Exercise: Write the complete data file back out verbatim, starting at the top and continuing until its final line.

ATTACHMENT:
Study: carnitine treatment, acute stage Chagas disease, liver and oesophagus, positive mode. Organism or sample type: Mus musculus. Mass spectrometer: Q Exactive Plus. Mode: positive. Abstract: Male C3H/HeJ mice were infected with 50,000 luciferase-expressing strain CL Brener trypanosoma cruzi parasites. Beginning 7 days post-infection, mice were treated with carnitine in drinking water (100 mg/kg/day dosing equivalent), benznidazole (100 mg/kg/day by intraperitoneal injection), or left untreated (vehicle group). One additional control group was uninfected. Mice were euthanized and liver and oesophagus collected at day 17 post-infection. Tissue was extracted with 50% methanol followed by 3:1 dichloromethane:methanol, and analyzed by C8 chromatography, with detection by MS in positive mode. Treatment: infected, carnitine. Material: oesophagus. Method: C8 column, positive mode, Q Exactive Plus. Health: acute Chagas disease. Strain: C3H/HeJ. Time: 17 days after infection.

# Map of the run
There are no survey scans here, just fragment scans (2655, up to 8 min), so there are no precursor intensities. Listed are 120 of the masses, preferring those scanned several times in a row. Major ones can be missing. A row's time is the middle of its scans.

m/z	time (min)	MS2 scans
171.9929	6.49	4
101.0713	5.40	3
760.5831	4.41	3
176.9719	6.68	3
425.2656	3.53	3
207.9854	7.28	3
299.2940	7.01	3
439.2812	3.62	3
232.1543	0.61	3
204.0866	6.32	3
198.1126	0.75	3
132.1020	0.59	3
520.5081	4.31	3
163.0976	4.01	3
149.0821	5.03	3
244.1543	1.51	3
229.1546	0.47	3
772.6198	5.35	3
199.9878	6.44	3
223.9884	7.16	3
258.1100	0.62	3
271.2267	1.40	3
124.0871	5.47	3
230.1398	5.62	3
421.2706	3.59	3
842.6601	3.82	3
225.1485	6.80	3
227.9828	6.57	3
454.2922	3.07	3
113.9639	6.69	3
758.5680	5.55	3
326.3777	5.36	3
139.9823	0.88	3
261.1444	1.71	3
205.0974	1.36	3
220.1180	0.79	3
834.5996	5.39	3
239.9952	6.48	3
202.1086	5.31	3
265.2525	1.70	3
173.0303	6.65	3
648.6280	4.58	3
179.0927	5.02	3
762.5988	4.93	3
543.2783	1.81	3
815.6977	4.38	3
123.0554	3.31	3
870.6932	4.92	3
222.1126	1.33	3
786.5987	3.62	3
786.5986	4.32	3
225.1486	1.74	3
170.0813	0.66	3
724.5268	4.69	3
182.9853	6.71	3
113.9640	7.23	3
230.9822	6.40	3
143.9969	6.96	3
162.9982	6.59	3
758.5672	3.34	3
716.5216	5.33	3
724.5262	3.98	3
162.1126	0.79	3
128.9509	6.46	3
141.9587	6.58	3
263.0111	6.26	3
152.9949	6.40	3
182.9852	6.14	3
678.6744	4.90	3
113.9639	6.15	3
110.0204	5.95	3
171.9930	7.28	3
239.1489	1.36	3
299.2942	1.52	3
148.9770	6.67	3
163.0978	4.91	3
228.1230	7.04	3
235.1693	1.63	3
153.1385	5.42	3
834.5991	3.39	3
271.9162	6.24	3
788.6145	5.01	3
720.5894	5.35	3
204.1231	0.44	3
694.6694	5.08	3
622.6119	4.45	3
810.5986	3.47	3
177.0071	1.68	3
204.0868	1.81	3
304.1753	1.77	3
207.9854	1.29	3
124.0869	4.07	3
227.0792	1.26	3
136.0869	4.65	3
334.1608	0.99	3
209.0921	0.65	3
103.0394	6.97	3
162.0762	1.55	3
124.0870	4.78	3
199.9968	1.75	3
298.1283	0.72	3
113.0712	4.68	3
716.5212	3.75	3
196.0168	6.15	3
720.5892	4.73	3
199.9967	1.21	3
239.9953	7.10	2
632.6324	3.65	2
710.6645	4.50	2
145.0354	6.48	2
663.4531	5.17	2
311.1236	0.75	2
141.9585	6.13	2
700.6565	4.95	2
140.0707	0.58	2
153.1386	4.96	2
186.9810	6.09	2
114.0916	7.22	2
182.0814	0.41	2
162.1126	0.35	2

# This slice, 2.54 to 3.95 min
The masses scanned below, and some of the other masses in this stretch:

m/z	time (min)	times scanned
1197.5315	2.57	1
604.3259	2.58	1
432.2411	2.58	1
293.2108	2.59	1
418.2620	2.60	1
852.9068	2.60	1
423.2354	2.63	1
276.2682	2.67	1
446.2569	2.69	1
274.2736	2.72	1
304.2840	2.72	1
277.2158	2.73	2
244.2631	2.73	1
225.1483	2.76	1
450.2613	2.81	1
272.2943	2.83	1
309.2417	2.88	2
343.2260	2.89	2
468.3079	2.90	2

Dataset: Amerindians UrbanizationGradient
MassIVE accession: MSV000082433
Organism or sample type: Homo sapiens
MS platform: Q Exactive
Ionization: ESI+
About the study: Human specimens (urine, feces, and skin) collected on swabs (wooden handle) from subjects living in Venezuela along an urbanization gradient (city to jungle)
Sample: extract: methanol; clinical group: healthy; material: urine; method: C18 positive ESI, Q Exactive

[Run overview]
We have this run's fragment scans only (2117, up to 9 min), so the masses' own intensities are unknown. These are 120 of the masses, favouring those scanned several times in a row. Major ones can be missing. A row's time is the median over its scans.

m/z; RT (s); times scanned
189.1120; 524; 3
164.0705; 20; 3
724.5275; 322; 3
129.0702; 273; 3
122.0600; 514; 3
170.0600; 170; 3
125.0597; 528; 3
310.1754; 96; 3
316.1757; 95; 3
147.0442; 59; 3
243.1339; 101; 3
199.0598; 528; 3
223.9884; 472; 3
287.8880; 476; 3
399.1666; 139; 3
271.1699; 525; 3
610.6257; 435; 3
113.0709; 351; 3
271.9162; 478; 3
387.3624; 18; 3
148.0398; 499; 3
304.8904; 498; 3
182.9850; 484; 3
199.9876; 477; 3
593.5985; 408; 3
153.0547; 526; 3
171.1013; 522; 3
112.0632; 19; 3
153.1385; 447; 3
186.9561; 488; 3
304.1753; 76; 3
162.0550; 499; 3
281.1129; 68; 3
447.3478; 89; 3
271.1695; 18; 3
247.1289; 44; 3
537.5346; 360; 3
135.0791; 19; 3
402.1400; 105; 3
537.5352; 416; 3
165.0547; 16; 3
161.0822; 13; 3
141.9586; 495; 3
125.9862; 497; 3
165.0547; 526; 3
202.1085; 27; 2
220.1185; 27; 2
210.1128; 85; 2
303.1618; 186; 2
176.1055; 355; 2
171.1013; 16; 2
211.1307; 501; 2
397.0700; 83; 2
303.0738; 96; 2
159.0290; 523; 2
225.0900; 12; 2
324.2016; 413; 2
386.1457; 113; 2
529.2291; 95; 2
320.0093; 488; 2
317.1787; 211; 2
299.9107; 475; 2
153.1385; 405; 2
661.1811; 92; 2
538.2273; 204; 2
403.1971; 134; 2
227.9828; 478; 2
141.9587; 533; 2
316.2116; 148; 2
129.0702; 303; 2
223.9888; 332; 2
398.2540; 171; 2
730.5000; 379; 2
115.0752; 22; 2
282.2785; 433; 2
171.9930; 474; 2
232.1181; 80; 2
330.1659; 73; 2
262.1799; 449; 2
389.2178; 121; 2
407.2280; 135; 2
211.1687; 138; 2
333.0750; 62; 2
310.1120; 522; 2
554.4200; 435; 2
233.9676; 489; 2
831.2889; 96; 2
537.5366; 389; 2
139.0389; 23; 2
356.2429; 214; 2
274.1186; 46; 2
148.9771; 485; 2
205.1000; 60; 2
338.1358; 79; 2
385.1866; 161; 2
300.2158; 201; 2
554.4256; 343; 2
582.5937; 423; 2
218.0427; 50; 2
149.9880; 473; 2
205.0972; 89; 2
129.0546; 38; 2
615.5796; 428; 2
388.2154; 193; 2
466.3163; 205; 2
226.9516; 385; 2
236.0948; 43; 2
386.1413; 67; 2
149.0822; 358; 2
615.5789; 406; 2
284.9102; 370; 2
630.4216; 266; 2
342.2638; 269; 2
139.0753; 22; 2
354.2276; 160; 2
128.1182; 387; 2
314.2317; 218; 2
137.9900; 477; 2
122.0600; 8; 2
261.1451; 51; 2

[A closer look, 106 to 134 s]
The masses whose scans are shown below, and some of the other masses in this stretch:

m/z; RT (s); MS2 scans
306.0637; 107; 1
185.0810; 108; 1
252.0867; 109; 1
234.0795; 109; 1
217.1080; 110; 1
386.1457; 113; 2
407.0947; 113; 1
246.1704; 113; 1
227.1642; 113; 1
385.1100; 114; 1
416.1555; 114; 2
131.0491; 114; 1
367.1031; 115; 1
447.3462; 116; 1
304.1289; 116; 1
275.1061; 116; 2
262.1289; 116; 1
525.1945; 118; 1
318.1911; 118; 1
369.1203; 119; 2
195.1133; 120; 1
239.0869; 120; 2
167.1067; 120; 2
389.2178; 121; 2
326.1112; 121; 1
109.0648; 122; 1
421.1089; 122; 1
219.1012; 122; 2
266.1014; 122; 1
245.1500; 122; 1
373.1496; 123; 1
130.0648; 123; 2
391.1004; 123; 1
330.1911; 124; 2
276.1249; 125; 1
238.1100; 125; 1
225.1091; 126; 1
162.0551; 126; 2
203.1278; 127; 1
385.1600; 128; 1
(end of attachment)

Study: carnitine treatment, acute stage Chagas disease, liver and oesophagus, positive mode. Organism or sample type: Mus musculus. Mass spectrometer: Q Exactive Plus. Mode: positive. Abstract: Male C3H/HeJ mice were infected with 50,000 luciferase-expressing strain CL Brener trypanosoma cruzi parasites. Beginning 7 days post-infection, mice were treated with carnitine in drinking water (100 mg/kg/day dosing equivalent), benznidazole (100 mg/kg/day by intraperitoneal injection), or left untreated (vehicle group). One additional control group was uninfected. Mice were euthanized and liver and oesophagus collected at day 17 post-infection. Tissue was extracted with 50% methanol followed by 3:1 dichloromethane:methanol, and analyzed by C8 chromatography, with detection by MS in positive mode. Treatment: infected, carnitine. Material: oesophagus. Method: C8 column, positive mode, Q Exactive Plus. Health: acute Chagas disease. Strain: C3H/HeJ. Time: 17 days after infection.

# Map of the run
There are no survey scans here, just fragment scans (2655, up to 8 min), so there are no precursor intensities. Listed are 120 of the masses, preferring those scanned several times in a row. Major ones can be missing. A row's time is the middle of its scans.

m/z	time (min)	MS2 scans
171.9929	6.49	4
101.0713	5.40	3
760.5831	4.41	3
176.9719	6.68	3
425.2656	3.53	3
207.9854	7.28	3
299.2940	7.01	3
439.2812	3.62	3
232.1543	0.61	3
204.0866	6.32	3
198.1126	0.75	3
132.1020	0.59	3
520.5081	4.31	3
163.0976	4.01	3
149.0821	5.03	3
244.1543	1.51	3
229.1546	0.47	3
772.6198	5.35	3
199.9878	6.44	3
223.9884	7.16	3
258.1100	0.62	3
271.2267	1.40	3
124.0871	5.47	3
230.1398	5.62	3
421.2706	3.59	3
842.6601	3.82	3
225.1485	6.80	3
227.9828	6.57	3
454.2922	3.07	3
113.9639	6.69	3
758.5680	5.55	3
326.3777	5.36	3
139.9823	0.88	3
261.1444	1.71	3
205.0974	1.36	3
220.1180	0.79	3
834.5996	5.39	3
239.9952	6.48	3
202.1086	5.31	3
265.2525	1.70	3
173.0303	6.65	3
648.6280	4.58	3
179.0927	5.02	3
762.5988	4.93	3
543.2783	1.81	3
815.6977	4.38	3
123.0554	3.31	3
870.6932	4.92	3
222.1126	1.33	3
786.5987	3.62	3
786.5986	4.32	3
225.1486	1.74	3
170.0813	0.66	3
724.5268	4.69	3
182.9853	6.71	3
113.9640	7.23	3
230.9822	6.40	3
143.9969	6.96	3
162.9982	6.59	3
758.5672	3.34	3
716.5216	5.33	3
724.5262	3.98	3
162.1126	0.79	3
128.9509	6.46	3
141.9587	6.58	3
263.0111	6.26	3
152.9949	6.40	3
182.9852	6.14	3
678.6744	4.90	3
113.9639	6.15	3
110.0204	5.95	3
171.9930	7.28	3
239.1489	1.36	3
299.2942	1.52	3
148.9770	6.67	3
163.0978	4.91	3
228.1230	7.04	3
235.1693	1.63	3
153.1385	5.42	3
834.5991	3.39	3
271.9162	6.24	3
788.6145	5.01	3
720.5894	5.35	3
204.1231	0.44	3
694.6694	5.08	3
622.6119	4.45	3
810.5986	3.47	3
177.0071	1.68	3
204.0868	1.81	3
304.1753	1.77	3
207.9854	1.29	3
124.0869	4.07	3
227.0792	1.26	3
136.0869	4.65	3
334.1608	0.99	3
209.0921	0.65	3
103.0394	6.97	3
162.0762	1.55	3
124.0870	4.78	3
199.9968	1.75	3
298.1283	0.72	3
113.0712	4.68	3
716.5212	3.75	3
196.0168	6.15	3
720.5892	4.73	3
199.9967	1.21	3
239.9953	7.10	2
632.6324	3.65	2
710.6645	4.50	2
145.0354	6.48	2
663.4531	5.17	2
311.1236	0.75	2
141.9585	6.13	2
700.6565	4.95	2
140.0707	0.58	2
153.1386	4.96	2
186.9810	6.09	2
114.0916	7.22	2
182.0814	0.41	2
162.1126	0.35	2

# This slice, 2.54 to 3.95 min
The masses scanned below, and some of the other masses in this stretch:

m/z	time (min)	times scanned
1197.5315	2.57	1
604.3259	2.58	1
432.2411	2.58	1
293.2108	2.59	1
418.2620	2.60	1
852.9068	2.60	1
423.2354	2.63	1
276.2682	2.67	1
446.2569	2.69	1
274.2736	2.72	1
304.2840	2.72	1
277.2158	2.73	2
244.2631	2.73	1
225.1483	2.76	1
450.2613	2.81	1
272.2943	2.83	1
309.2417	2.88	2
343.2260	2.89	2
468.3079	2.90	2

Dataset: Amerindians UrbanizationGradient
MassIVE accession: MSV000082433
Organism or sample type: Homo sapiens
MS platform: Q Exactive
Ionization: ESI+
About the study: Human specimens (urine, feces, and skin) collected on swabs (wooden handle) from subjects living in Venezuela along an urbanization gradient (city to jungle)
Sample: extract: methanol; clinical group: healthy; material: urine; method: C18 positive ESI, Q Exactive

[Run overview]
We have this run's fragment scans only (2117, up to 9 min), so the masses' own intensities are unknown. These are 120 of the masses, favouring those scanned several times in a row. Major ones can be missing. A row's time is the median over its scans.

m/z; RT (s); times scanned
189.1120; 524; 3
164.0705; 20; 3
724.5275; 322; 3
129.0702; 273; 3
122.0600; 514; 3
170.0600; 170; 3
125.0597; 528; 3
310.1754; 96; 3
316.1757; 95; 3
147.0442; 59; 3
243.1339; 101; 3
199.0598; 528; 3
223.9884; 472; 3
287.8880; 476; 3
399.1666; 139; 3
271.1699; 525; 3
610.6257; 435; 3
113.0709; 351; 3
271.9162; 478; 3
387.3624; 18; 3
148.0398; 499; 3
304.8904; 498; 3
182.9850; 484; 3
199.9876; 477; 3
593.5985; 408; 3
153.0547; 526; 3
171.1013; 522; 3
112.0632; 19; 3
153.1385; 447; 3
186.9561; 488; 3
304.1753; 76; 3
162.0550; 499; 3
281.1129; 68; 3
447.3478; 89; 3
271.1695; 18; 3
247.1289; 44; 3
537.5346; 360; 3
135.0791; 19; 3
402.1400; 105; 3
537.5352; 416; 3
165.0547; 16; 3
161.0822; 13; 3
141.9586; 495; 3
125.9862; 497; 3
165.0547; 526; 3
202.1085; 27; 2
220.1185; 27; 2
210.1128; 85; 2
303.1618; 186; 2
176.1055; 355; 2
171.1013; 16; 2
211.1307; 501; 2
397.0700; 83; 2
303.0738; 96; 2
159.0290; 523; 2
225.0900; 12; 2
324.2016; 413; 2
386.1457; 113; 2
529.2291; 95; 2
320.0093; 488; 2
317.1787; 211; 2
299.9107; 475; 2
153.1385; 405; 2
661.1811; 92; 2
538.2273; 204; 2
403.1971; 134; 2
227.9828; 478; 2
141.9587; 533; 2
316.2116; 148; 2
129.0702; 303; 2
223.9888; 332; 2
398.2540; 171; 2
730.5000; 379; 2
115.0752; 22; 2
282.2785; 433; 2
171.9930; 474; 2
232.1181; 80; 2
330.1659; 73; 2
262.1799; 449; 2
389.2178; 121; 2
407.2280; 135; 2
211.1687; 138; 2
333.0750; 62; 2
310.1120; 522; 2
554.4200; 435; 2
233.9676; 489; 2
831.2889; 96; 2
537.5366; 389; 2
139.0389; 23; 2
356.2429; 214; 2
274.1186; 46; 2
148.9771; 485; 2
205.1000; 60; 2
338.1358; 79; 2
385.1866; 161; 2
300.2158; 201; 2
554.4256; 343; 2
582.5937; 423; 2
218.0427; 50; 2
149.9880; 473; 2
205.0972; 89; 2
129.0546; 38; 2
615.5796; 428; 2
388.2154; 193; 2
466.3163; 205; 2
226.9516; 385; 2
236.0948; 43; 2
386.1413; 67; 2
149.0822; 358; 2
615.5789; 406; 2
284.9102; 370; 2
630.4216; 266; 2
342.2638; 269; 2
139.0753; 22; 2
354.2276; 160; 2
128.1182; 387; 2
314.2317; 218; 2
137.9900; 477; 2
122.0600; 8; 2
261.1451; 51; 2

[A closer look, 106 to 134 s]
The masses whose scans are shown below, and some of the other masses in this stretch:

m/z; RT (s); MS2 scans
306.0637; 107; 1
185.0810; 108; 1
252.0867; 109; 1
234.0795; 109; 1
217.1080; 110; 1
386.1457; 113; 2
407.0947; 113; 1
246.1704; 113; 1
227.1642; 113; 1
385.1100; 114; 1
416.1555; 114; 2
131.0491; 114; 1
367.1031; 115; 1
447.3462; 116; 1
304.1289; 116; 1
275.1061; 116; 2
262.1289; 116; 1
525.1945; 118; 1
318.1911; 118; 1
369.1203; 119; 2
195.1133; 120; 1
239.0869; 120; 2
167.1067; 120; 2
389.2178; 121; 2
326.1112; 121; 1
109.0648; 122; 1
421.1089; 122; 1
219.1012; 122; 2
266.1014; 122; 1
245.1500; 122; 1
373.1496; 123; 1
130.0648; 123; 2
391.1004; 123; 1
330.1911; 124; 2
276.1249; 125; 1
238.1100; 125; 1
225.1091; 126; 1
162.0551; 126; 2
203.1278; 127; 1
385.1600; 128; 1